Transcribed from volume I of Kansas: a cyclopedia of state history, embracing events, institutions, industries, counties, cities, towns, prominent persons, etc. ... / with a supplementary volume devoted to selected personal history and reminiscence. Standard Pub. Co. Chicago : 1912. 3 v. in 4. : front., ill., ports.; 28 cm. Vols. I-II edited by Frank W. Blackmar. Transcribed May 2002 by Carolyn Ward.


Geodetic Survey.—A geodetic survey is the application of Geodesy, that higher science of surveying in which the form and magnitude of the earth must be considered. It has for its object the exact location of points and lines with reference to the true shape of the earth, the variations of terrestrial gravity, etc. In the United States coast and geodetic survey, attention has also been given to changes in temperature, magnetic currents, etc. The first magnetic observatory with self-recording instruments was established at Key West, Fla., in 1860 and maintained until 1866. From 1876 to 1880 observations were taken at Madison, Wis., and in 1882 an observatory was established at Los Angeles, where it was kept in operation for about seven years. The instruments used at Key West and Madison were the Brooke magnetograph, and at Los Angeles the Adie magnetograph was used.

In 1899 Congress made a more liberal appropriation for a systematic magnetic survey, and observations were made at various points during the next five years. In June, 1901, an Eschenhagen magnetograph was mounted at Baldwin, Kan. It was placed in a building not specially erected for such purposes and great difficulty was experienced in keeping it properly adjusted. W. C. Bauer was in charge of the station until June, 1902, when he was succeeded by W. F. Wallis, who served until July, 1903. L. B. Smith then occupied the position until the following October, when Mr. Bauer returned and conducted the observations until April, 1904. L. B. Smith then had charge of the station until it was discontinued the following December. During this entire period the government observers were assisted by students of Baker University.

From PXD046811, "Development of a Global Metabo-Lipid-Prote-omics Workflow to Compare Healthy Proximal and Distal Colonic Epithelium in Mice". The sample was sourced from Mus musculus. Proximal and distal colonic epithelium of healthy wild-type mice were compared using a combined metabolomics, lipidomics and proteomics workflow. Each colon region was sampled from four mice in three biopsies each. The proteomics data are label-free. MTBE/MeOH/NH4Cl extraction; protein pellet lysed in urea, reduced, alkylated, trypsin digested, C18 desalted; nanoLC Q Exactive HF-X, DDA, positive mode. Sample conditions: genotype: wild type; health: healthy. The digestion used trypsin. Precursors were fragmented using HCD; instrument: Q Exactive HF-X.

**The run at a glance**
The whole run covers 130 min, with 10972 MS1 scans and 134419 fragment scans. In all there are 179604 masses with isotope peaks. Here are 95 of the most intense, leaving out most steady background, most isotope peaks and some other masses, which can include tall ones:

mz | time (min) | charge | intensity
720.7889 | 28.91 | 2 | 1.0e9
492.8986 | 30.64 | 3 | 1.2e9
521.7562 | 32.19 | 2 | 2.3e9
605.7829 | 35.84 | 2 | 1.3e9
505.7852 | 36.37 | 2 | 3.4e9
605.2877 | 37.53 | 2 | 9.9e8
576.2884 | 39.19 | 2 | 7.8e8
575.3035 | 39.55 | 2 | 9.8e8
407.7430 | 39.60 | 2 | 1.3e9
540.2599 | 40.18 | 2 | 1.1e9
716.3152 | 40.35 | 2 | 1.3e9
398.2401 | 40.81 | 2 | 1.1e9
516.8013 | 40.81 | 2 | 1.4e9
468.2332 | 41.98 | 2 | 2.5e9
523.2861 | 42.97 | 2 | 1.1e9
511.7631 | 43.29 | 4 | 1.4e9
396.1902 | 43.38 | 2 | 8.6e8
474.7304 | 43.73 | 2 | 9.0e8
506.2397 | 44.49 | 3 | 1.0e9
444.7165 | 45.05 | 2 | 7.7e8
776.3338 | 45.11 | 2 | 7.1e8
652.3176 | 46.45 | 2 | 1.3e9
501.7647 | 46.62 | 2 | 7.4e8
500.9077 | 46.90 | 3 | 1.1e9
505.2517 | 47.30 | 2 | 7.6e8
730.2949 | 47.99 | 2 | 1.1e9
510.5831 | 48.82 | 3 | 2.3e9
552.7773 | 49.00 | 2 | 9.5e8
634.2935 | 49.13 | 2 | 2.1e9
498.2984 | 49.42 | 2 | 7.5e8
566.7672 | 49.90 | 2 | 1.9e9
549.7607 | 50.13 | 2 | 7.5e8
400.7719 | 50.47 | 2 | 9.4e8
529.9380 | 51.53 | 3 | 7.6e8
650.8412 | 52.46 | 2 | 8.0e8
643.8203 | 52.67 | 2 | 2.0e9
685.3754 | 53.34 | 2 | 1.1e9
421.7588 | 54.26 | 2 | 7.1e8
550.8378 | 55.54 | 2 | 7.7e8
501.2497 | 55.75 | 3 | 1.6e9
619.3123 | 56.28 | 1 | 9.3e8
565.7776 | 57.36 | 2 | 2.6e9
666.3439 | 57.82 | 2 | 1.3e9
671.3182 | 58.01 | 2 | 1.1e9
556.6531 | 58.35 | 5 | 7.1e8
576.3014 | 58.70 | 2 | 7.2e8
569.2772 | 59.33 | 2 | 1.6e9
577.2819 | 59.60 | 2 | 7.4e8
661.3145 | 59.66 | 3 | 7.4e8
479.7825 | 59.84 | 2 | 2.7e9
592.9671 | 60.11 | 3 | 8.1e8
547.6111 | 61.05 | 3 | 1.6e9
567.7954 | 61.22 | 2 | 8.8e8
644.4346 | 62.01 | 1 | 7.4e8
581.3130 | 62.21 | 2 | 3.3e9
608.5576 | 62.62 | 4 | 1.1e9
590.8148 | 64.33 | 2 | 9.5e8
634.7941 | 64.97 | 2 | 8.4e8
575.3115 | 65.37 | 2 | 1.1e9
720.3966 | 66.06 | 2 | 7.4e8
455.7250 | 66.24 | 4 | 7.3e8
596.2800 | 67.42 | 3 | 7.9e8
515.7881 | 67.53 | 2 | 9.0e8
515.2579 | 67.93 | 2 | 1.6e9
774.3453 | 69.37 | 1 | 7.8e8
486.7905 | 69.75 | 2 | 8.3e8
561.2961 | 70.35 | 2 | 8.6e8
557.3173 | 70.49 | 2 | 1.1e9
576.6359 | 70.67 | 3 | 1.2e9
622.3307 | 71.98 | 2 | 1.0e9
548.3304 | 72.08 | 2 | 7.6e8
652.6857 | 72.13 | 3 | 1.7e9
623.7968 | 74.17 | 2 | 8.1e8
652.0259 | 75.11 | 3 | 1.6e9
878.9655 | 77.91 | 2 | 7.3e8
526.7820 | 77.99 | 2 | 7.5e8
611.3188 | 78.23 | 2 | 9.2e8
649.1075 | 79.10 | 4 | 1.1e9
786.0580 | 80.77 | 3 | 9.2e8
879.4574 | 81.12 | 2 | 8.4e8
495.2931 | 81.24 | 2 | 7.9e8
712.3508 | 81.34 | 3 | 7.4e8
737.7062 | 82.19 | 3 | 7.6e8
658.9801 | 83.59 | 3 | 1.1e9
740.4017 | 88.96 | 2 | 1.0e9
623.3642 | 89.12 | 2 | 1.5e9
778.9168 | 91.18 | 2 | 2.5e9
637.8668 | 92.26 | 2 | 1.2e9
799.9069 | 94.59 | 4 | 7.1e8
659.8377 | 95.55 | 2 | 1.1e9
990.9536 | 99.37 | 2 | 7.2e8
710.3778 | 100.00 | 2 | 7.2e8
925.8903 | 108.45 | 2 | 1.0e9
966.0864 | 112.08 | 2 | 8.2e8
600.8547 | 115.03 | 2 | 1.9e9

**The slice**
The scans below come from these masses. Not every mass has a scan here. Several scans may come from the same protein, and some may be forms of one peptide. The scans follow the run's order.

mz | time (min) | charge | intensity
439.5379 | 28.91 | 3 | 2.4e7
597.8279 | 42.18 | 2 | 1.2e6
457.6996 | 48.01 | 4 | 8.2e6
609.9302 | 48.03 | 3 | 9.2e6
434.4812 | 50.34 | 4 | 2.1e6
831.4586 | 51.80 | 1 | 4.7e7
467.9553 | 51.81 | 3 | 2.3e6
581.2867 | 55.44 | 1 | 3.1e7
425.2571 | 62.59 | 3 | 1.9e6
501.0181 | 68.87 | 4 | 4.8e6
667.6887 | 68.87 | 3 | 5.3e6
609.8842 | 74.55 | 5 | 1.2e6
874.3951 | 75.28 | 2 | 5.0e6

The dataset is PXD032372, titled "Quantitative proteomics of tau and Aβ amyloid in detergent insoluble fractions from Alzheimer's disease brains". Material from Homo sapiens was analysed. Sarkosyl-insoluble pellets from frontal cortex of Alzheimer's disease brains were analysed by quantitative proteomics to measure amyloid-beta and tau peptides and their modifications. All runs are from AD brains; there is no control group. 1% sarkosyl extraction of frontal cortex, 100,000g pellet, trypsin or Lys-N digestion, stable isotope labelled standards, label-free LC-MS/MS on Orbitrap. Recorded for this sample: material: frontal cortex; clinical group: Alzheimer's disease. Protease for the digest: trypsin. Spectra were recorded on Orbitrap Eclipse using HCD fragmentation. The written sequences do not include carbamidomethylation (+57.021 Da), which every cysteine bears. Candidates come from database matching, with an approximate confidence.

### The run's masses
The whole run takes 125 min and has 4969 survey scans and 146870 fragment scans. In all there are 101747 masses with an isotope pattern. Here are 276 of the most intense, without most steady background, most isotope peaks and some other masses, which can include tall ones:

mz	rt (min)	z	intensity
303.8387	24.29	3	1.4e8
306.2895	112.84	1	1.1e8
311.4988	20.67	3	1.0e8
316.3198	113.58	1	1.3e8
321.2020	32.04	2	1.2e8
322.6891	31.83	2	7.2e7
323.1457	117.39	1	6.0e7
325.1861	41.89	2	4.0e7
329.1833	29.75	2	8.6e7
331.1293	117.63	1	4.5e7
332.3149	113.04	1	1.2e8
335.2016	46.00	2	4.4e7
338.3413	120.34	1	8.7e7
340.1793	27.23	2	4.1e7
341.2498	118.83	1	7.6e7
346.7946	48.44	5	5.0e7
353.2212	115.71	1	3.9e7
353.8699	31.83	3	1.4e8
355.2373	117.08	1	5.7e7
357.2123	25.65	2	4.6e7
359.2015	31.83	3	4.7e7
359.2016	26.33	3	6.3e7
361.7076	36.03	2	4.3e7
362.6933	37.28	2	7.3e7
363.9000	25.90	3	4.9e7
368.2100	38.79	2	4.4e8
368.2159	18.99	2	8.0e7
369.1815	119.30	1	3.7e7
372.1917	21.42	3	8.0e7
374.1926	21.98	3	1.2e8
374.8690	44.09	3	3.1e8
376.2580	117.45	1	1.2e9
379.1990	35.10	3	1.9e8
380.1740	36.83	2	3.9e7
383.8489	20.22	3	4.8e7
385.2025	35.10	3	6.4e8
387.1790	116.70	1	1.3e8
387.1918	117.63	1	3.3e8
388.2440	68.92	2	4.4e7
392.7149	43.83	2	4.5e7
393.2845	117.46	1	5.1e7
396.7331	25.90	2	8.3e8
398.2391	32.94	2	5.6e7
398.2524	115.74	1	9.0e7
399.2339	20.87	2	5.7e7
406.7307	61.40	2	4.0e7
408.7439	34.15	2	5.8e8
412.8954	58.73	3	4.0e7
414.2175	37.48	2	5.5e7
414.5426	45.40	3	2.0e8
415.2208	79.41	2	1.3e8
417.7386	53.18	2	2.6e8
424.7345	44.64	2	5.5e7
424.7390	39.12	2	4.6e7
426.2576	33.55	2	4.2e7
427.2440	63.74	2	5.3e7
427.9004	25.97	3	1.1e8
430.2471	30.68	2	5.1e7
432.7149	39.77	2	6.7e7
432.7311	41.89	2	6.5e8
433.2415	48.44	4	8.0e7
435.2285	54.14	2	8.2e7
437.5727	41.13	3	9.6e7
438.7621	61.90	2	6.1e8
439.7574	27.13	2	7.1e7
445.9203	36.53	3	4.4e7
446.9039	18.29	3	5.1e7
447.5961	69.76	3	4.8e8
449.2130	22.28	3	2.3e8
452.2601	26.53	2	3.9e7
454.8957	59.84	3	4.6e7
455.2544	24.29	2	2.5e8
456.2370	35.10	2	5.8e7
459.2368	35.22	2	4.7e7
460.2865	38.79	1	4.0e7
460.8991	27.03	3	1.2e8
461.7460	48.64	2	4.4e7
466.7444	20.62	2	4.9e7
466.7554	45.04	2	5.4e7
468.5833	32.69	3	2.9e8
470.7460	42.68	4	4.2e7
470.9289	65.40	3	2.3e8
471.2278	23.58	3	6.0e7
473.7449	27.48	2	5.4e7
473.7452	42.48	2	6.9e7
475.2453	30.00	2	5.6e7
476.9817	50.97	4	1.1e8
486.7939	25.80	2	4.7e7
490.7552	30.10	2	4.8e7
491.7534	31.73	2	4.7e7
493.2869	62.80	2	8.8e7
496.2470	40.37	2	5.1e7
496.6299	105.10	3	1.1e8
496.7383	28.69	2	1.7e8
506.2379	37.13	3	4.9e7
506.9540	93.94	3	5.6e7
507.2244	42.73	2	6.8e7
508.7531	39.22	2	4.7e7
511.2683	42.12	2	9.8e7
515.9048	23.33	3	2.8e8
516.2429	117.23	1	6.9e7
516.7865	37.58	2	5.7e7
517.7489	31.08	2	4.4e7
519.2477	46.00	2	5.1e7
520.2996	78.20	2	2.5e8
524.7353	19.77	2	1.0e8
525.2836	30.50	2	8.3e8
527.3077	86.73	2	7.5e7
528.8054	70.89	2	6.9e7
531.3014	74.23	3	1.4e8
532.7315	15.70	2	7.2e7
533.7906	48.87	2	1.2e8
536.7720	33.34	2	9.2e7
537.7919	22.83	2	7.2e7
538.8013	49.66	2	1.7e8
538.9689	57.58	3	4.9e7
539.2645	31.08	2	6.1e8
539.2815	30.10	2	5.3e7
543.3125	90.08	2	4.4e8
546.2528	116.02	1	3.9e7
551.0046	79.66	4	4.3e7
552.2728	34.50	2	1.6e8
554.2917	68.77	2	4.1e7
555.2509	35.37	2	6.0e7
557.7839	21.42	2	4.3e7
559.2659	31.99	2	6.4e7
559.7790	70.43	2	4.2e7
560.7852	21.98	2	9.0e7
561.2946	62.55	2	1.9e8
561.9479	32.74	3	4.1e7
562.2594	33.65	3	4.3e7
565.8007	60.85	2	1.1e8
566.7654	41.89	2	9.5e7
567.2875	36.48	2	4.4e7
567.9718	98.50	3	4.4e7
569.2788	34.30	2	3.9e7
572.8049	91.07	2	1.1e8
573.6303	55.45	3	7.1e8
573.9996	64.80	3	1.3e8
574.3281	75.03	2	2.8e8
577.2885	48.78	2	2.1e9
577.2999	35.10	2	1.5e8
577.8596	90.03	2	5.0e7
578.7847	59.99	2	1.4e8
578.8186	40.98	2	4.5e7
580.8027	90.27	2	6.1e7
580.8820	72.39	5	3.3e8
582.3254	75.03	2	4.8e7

The results at the various observatories were transmitted to the headquarters of the coast and geodetic survey at Washington, D. C., and turned over to the division of terrestrial magnetism. In 1909 the results of the observations at Baldwin were published in a bulletin of the department of commerce and labor, edited by Daniel T. Hazard. The bulletin shows the daily and monthly range in temperature; the diurnal variation of declination; the daily and hourly range of declination, the diurnal variation and hourly values of intensity, and many other facts of interest to scientists, but most of which are beyond the understanding of the layman.

Page 729 from volume I of Kansas: a cyclopedia of state history, embracing events, institutions, industries, counties, cities, towns, prominent persons, etc. ... / with a supplementary volume devoted to selected personal history and reminiscence. Standard Pub. Co. Chicago : 1912. 3 v. in 4. : front., ill., ports.; 28 cm. Vols. I-II edited by Frank W. Blackmar. Transcribed May 2002 by Carolyn Ward.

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VOLUME I

TITLE PAGE / LIST OF ILLUSTRATIONS
INTRODUCTION

A | B | C | D | E | F | G | H | I

VOLUME II

TITLE PAGE / LIST OF ILLUSTRATIONS

J | K | L | Mc | M | N | O | P | Q | R | S | T | U | V | W | X | Y | Z

VOLUME III

BIOGRAPHICAL INDEXES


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